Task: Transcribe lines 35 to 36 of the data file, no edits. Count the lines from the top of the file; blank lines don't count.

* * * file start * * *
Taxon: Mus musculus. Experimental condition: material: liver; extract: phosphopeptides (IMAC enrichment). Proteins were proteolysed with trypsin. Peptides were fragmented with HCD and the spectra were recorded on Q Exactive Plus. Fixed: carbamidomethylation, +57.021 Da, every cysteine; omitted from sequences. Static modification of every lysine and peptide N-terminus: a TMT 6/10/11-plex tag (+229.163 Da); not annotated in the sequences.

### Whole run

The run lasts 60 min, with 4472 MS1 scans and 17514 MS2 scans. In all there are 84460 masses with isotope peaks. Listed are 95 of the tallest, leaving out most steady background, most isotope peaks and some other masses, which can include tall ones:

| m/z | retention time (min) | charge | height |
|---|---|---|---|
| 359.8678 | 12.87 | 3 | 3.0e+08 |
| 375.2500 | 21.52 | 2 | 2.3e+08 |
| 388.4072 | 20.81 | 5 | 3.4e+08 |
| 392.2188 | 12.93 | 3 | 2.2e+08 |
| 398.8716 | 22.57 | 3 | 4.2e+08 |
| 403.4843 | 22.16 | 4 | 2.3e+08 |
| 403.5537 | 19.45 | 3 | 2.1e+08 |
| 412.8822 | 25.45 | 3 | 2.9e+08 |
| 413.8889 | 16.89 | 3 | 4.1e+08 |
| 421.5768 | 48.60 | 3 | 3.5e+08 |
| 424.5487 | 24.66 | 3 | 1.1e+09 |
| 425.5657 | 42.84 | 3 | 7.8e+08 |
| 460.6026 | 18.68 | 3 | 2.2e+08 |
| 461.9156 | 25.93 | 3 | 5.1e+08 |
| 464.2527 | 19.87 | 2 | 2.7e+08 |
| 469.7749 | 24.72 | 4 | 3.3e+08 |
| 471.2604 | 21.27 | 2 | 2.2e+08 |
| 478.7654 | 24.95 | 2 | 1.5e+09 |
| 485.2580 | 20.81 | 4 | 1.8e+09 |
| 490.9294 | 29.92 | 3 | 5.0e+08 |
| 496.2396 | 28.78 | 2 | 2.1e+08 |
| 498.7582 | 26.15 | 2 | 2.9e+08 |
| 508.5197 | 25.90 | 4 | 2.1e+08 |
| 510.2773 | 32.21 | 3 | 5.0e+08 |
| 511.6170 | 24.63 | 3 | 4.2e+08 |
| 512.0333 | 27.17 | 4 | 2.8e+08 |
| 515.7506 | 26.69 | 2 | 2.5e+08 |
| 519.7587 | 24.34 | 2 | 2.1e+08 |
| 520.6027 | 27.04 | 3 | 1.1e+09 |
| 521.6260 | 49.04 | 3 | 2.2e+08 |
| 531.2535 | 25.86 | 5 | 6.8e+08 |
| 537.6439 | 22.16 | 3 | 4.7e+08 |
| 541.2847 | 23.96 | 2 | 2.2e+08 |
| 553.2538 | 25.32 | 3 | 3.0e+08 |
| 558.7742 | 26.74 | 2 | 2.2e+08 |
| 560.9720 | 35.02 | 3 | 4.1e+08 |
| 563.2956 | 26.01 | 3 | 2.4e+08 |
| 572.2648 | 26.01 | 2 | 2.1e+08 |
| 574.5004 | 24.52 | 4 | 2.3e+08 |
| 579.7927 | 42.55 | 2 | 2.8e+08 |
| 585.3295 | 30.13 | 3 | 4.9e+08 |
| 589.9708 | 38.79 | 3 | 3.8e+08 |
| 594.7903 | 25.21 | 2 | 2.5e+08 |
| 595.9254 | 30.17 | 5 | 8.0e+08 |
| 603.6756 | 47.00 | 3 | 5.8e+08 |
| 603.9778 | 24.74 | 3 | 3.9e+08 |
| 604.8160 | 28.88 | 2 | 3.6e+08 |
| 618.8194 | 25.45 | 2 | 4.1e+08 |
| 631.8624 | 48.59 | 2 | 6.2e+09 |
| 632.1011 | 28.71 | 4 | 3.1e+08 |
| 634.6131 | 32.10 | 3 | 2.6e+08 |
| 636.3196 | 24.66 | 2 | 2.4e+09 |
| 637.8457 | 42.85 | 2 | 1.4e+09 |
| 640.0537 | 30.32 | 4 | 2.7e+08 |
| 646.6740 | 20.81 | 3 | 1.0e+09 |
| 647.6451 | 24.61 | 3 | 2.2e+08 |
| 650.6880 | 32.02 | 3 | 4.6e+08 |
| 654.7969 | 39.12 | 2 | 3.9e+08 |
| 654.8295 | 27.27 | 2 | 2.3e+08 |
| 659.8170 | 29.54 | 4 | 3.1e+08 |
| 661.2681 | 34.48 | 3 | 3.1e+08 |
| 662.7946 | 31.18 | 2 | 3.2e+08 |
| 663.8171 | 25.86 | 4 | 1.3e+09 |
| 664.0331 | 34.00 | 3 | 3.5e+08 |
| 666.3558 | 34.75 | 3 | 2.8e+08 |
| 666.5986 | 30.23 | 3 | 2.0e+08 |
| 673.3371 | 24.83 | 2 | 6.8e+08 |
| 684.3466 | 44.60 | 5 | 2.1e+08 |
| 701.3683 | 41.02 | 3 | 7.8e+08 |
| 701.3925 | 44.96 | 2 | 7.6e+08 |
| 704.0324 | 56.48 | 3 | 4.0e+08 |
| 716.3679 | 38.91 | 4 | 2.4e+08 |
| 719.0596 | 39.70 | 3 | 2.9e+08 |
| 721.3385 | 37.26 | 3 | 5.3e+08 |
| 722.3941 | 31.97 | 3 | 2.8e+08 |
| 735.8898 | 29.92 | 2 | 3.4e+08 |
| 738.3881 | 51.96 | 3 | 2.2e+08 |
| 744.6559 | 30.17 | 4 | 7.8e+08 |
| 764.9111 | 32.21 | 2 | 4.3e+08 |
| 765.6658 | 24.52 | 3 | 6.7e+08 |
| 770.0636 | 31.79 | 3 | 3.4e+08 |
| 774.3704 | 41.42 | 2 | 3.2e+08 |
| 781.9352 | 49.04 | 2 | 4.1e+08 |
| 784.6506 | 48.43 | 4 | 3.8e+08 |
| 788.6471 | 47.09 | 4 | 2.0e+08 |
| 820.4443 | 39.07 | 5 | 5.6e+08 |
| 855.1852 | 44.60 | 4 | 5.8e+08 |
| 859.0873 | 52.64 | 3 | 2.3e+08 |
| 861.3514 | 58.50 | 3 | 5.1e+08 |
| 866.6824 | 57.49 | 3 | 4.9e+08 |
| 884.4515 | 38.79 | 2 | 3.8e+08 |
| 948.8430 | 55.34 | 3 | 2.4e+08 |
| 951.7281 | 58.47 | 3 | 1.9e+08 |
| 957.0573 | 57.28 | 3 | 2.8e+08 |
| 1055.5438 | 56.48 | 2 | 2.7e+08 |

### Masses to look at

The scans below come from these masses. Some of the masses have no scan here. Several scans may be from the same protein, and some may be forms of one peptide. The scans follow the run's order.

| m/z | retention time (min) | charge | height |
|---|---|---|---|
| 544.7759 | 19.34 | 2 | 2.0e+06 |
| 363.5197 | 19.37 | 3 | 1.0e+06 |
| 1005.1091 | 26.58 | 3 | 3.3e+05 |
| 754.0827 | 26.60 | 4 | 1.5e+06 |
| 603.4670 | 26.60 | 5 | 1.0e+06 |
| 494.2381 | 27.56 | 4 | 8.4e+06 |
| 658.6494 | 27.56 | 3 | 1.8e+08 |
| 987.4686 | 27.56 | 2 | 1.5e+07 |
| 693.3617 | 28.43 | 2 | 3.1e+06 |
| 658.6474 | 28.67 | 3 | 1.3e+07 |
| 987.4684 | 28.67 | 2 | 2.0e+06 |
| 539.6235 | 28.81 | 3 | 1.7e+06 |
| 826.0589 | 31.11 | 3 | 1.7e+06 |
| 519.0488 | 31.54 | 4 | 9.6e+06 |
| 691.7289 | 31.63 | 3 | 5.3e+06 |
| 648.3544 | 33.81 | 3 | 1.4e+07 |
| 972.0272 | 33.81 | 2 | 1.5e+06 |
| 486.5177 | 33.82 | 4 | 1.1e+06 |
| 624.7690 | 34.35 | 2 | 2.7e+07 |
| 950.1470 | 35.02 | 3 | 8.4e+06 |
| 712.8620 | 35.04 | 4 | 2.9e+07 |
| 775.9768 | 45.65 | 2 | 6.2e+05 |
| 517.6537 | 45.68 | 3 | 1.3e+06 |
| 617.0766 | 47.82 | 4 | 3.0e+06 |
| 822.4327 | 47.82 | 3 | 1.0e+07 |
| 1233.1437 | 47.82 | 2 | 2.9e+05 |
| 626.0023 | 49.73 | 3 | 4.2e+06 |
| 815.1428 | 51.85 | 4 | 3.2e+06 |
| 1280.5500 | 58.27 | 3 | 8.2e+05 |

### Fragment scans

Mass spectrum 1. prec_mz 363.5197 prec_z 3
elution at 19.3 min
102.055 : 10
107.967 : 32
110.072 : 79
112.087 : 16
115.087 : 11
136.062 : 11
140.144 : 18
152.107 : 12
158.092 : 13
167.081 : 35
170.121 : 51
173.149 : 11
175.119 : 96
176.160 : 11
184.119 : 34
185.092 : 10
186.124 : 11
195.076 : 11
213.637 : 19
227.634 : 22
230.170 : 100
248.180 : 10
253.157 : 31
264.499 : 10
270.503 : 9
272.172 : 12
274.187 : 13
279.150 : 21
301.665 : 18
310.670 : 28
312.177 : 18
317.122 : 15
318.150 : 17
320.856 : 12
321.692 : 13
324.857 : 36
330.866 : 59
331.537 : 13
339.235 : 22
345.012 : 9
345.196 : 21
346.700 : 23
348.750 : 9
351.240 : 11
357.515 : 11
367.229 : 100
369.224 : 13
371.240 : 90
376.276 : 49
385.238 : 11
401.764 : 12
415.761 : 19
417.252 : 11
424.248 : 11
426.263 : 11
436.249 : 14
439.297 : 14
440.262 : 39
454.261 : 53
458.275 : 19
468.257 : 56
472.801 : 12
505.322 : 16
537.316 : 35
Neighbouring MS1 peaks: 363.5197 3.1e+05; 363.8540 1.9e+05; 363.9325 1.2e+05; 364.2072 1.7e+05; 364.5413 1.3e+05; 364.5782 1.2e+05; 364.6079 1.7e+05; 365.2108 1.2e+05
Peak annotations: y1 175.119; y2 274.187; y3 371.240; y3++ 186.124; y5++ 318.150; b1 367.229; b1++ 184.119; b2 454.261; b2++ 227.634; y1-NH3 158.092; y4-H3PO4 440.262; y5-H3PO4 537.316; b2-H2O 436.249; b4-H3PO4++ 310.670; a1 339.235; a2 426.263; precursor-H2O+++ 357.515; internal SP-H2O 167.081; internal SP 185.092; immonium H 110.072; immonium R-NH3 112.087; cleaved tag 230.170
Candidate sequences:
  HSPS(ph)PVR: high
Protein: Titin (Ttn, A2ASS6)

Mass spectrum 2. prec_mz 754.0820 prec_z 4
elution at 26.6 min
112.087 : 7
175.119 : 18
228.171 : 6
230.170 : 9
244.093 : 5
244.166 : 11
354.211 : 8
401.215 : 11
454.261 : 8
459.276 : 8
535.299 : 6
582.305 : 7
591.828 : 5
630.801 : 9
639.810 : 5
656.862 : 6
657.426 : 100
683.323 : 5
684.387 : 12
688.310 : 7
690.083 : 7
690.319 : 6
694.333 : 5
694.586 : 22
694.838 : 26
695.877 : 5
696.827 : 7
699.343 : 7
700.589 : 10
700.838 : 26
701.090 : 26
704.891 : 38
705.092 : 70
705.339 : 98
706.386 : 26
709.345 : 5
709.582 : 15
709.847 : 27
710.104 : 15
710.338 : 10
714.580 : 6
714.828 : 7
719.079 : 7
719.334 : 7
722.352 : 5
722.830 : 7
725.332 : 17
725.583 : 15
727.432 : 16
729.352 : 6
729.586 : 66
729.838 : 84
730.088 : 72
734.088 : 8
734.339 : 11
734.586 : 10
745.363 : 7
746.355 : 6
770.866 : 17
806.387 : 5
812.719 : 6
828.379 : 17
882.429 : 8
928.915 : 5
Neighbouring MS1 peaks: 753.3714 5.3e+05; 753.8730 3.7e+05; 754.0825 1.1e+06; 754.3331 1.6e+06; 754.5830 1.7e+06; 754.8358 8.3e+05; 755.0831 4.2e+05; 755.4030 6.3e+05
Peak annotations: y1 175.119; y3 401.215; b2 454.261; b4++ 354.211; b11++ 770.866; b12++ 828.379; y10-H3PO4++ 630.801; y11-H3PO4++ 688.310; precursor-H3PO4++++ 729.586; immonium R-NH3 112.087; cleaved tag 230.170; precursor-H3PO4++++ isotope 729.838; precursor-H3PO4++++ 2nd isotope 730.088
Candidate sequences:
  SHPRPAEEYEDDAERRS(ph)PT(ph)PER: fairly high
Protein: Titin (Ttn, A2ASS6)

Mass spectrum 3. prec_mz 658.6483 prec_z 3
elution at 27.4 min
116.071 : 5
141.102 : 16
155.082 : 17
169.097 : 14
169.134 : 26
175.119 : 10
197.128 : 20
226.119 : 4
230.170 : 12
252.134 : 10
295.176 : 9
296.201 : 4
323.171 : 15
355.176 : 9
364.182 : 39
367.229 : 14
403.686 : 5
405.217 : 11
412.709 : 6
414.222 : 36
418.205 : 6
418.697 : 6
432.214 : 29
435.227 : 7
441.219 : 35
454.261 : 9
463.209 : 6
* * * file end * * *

| 521.6260 | 49.04 | 3 | 2.2e+08 |
| 531.2535 | 25.86 | 5 | 6.8e+08 |